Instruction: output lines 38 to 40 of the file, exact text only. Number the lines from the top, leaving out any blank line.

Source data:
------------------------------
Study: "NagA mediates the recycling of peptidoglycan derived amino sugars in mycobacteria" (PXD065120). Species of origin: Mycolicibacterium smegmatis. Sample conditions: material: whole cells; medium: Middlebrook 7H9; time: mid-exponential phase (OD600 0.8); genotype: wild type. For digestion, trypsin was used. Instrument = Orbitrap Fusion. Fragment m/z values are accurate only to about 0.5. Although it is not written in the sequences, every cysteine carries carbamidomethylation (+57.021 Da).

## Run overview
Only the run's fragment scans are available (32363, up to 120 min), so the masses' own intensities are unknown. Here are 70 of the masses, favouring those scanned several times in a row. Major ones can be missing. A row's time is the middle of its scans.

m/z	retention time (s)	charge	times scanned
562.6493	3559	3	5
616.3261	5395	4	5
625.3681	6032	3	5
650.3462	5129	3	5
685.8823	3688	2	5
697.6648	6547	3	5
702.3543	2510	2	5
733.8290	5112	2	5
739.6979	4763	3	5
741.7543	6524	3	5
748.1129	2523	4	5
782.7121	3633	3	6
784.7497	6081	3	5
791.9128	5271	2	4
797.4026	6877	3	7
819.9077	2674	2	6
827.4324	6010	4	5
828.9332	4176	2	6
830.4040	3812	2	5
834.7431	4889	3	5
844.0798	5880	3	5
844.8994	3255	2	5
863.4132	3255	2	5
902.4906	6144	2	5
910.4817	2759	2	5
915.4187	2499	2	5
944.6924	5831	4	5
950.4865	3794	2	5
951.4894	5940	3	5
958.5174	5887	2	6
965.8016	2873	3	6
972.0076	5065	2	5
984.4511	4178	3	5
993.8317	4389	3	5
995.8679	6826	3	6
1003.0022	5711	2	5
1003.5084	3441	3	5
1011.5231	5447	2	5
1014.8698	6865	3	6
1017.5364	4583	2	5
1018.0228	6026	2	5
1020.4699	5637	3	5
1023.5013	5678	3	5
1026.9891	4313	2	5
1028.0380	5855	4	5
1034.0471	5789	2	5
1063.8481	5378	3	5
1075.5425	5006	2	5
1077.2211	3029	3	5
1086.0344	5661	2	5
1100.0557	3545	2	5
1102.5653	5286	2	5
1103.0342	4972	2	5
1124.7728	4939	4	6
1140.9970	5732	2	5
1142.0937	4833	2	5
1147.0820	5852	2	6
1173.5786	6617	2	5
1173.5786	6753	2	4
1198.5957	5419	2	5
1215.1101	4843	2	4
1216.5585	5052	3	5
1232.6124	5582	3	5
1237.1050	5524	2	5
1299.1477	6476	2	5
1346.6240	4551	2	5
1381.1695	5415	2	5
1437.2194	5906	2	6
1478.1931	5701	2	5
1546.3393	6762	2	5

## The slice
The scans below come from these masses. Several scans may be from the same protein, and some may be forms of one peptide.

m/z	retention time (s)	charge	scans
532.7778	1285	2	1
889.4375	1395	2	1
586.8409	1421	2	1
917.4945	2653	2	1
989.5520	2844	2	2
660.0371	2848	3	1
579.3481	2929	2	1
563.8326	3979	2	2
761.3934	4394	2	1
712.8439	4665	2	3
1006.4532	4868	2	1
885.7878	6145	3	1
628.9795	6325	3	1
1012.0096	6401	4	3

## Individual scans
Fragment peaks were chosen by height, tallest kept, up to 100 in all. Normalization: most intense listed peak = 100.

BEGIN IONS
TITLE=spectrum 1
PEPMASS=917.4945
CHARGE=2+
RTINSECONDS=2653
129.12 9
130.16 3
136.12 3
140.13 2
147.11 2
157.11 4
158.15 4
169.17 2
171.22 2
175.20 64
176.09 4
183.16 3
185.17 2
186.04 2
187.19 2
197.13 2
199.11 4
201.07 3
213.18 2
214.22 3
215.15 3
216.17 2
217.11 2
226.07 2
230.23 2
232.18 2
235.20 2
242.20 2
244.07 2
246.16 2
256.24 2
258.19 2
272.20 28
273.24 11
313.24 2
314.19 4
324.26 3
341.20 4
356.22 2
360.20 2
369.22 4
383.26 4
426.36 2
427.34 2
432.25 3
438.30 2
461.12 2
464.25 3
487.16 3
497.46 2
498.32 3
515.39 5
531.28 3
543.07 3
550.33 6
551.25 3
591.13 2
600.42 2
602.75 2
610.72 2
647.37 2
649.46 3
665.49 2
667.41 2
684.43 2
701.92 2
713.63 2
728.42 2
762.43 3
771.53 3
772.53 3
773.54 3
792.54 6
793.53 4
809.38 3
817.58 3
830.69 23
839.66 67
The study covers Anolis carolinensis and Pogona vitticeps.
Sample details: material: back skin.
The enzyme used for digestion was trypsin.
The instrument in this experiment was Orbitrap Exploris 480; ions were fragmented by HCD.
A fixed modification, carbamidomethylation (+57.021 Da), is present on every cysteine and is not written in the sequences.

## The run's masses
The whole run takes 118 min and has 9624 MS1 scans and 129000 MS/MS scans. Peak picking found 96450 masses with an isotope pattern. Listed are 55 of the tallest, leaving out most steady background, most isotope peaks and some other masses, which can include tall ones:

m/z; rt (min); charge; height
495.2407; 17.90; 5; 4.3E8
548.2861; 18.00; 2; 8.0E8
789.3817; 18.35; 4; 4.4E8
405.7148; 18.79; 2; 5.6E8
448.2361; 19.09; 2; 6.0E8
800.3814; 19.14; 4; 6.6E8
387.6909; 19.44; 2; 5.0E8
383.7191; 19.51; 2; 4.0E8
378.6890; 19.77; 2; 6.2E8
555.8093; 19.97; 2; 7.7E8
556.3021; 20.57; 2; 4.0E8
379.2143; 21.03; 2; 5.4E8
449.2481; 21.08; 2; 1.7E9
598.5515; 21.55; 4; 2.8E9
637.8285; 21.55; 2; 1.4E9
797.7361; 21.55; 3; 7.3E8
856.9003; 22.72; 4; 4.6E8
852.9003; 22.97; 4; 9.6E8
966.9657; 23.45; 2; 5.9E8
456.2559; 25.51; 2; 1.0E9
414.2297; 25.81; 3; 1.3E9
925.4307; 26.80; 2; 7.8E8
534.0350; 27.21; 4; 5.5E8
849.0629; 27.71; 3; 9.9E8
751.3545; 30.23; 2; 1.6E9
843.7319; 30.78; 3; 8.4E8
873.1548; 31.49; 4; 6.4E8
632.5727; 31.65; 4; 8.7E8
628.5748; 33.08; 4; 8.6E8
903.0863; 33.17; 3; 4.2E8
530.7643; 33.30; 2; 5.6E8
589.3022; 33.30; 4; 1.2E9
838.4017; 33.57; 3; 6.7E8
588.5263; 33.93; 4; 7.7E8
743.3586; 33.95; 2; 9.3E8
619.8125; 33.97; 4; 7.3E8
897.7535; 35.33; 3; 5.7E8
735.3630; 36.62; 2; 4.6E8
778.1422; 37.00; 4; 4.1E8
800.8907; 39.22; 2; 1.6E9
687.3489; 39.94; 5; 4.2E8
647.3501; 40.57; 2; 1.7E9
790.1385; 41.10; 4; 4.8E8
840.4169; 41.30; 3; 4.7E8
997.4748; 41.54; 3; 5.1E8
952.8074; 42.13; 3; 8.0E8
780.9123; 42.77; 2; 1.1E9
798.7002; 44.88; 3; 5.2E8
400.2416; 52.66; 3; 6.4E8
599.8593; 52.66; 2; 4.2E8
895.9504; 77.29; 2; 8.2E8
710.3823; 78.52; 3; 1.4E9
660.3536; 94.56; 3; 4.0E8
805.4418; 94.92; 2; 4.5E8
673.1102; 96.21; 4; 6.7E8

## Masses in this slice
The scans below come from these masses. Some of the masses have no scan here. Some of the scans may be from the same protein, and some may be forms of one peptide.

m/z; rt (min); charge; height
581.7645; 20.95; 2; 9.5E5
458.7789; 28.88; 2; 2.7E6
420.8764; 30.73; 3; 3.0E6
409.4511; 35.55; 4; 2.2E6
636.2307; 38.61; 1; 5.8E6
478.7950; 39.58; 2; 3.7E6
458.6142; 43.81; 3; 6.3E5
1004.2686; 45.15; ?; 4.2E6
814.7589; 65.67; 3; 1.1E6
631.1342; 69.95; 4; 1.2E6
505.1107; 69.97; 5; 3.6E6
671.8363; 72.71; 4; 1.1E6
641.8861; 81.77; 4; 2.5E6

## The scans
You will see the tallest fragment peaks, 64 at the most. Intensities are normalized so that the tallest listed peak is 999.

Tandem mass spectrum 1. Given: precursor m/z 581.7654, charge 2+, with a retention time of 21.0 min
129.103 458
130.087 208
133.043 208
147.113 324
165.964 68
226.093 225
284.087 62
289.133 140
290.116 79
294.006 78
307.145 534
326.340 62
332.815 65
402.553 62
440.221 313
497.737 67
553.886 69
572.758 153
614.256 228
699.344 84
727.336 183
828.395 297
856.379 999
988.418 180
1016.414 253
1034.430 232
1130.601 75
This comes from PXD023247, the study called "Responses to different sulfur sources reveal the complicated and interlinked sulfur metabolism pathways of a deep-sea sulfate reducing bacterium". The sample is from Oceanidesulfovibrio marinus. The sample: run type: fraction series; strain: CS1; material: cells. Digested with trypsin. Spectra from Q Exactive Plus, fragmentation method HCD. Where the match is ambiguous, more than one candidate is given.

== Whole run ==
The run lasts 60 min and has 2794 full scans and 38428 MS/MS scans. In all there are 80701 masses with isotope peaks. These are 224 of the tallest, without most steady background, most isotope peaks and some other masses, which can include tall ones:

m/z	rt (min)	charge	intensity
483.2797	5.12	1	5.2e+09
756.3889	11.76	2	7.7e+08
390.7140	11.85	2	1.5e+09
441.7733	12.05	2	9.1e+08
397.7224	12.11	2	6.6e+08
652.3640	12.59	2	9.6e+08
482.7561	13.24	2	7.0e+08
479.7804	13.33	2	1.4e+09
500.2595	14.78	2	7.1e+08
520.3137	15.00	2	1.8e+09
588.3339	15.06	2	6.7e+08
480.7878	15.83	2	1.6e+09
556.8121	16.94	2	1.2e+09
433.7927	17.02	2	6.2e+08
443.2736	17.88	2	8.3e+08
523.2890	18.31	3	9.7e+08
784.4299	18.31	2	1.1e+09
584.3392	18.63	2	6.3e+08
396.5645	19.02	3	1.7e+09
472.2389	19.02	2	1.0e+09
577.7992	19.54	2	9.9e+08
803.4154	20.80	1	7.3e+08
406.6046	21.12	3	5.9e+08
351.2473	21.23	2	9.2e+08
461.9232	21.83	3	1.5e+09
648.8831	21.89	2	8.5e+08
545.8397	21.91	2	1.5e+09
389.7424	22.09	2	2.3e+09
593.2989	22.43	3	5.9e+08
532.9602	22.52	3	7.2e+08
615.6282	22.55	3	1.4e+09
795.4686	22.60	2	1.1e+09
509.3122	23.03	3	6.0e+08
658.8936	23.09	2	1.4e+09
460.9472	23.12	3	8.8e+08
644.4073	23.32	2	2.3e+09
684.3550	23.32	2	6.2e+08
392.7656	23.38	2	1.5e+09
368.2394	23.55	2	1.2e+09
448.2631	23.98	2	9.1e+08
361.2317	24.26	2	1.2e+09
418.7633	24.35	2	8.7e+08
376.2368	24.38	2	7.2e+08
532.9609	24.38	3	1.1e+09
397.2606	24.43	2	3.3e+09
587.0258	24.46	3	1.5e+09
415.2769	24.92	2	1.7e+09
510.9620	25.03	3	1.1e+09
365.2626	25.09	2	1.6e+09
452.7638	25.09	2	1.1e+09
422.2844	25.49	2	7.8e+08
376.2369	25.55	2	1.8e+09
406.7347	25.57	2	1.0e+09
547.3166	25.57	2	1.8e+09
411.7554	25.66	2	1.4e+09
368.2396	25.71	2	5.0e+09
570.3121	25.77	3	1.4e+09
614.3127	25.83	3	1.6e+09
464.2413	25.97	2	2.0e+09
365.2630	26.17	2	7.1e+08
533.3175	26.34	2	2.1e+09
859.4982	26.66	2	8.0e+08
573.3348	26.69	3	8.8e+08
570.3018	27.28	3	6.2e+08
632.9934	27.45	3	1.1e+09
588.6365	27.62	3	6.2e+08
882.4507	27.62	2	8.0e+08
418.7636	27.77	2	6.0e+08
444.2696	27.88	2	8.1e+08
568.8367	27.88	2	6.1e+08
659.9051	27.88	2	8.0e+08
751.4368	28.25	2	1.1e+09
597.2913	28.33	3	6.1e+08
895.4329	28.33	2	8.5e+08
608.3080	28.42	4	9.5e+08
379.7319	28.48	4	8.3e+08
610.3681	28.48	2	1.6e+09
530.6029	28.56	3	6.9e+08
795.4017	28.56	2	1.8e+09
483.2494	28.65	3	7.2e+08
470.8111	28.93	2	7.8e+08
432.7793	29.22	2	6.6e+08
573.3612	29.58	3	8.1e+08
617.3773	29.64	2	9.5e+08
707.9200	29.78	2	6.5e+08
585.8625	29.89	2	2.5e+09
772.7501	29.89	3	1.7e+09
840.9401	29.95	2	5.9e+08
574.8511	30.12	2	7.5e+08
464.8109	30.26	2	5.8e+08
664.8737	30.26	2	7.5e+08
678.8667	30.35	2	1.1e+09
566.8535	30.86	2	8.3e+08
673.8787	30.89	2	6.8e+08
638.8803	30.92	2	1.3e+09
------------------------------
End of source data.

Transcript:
993.8317	4389	3	5
995.8679	6826	3	6
1003.0022	5711	2	5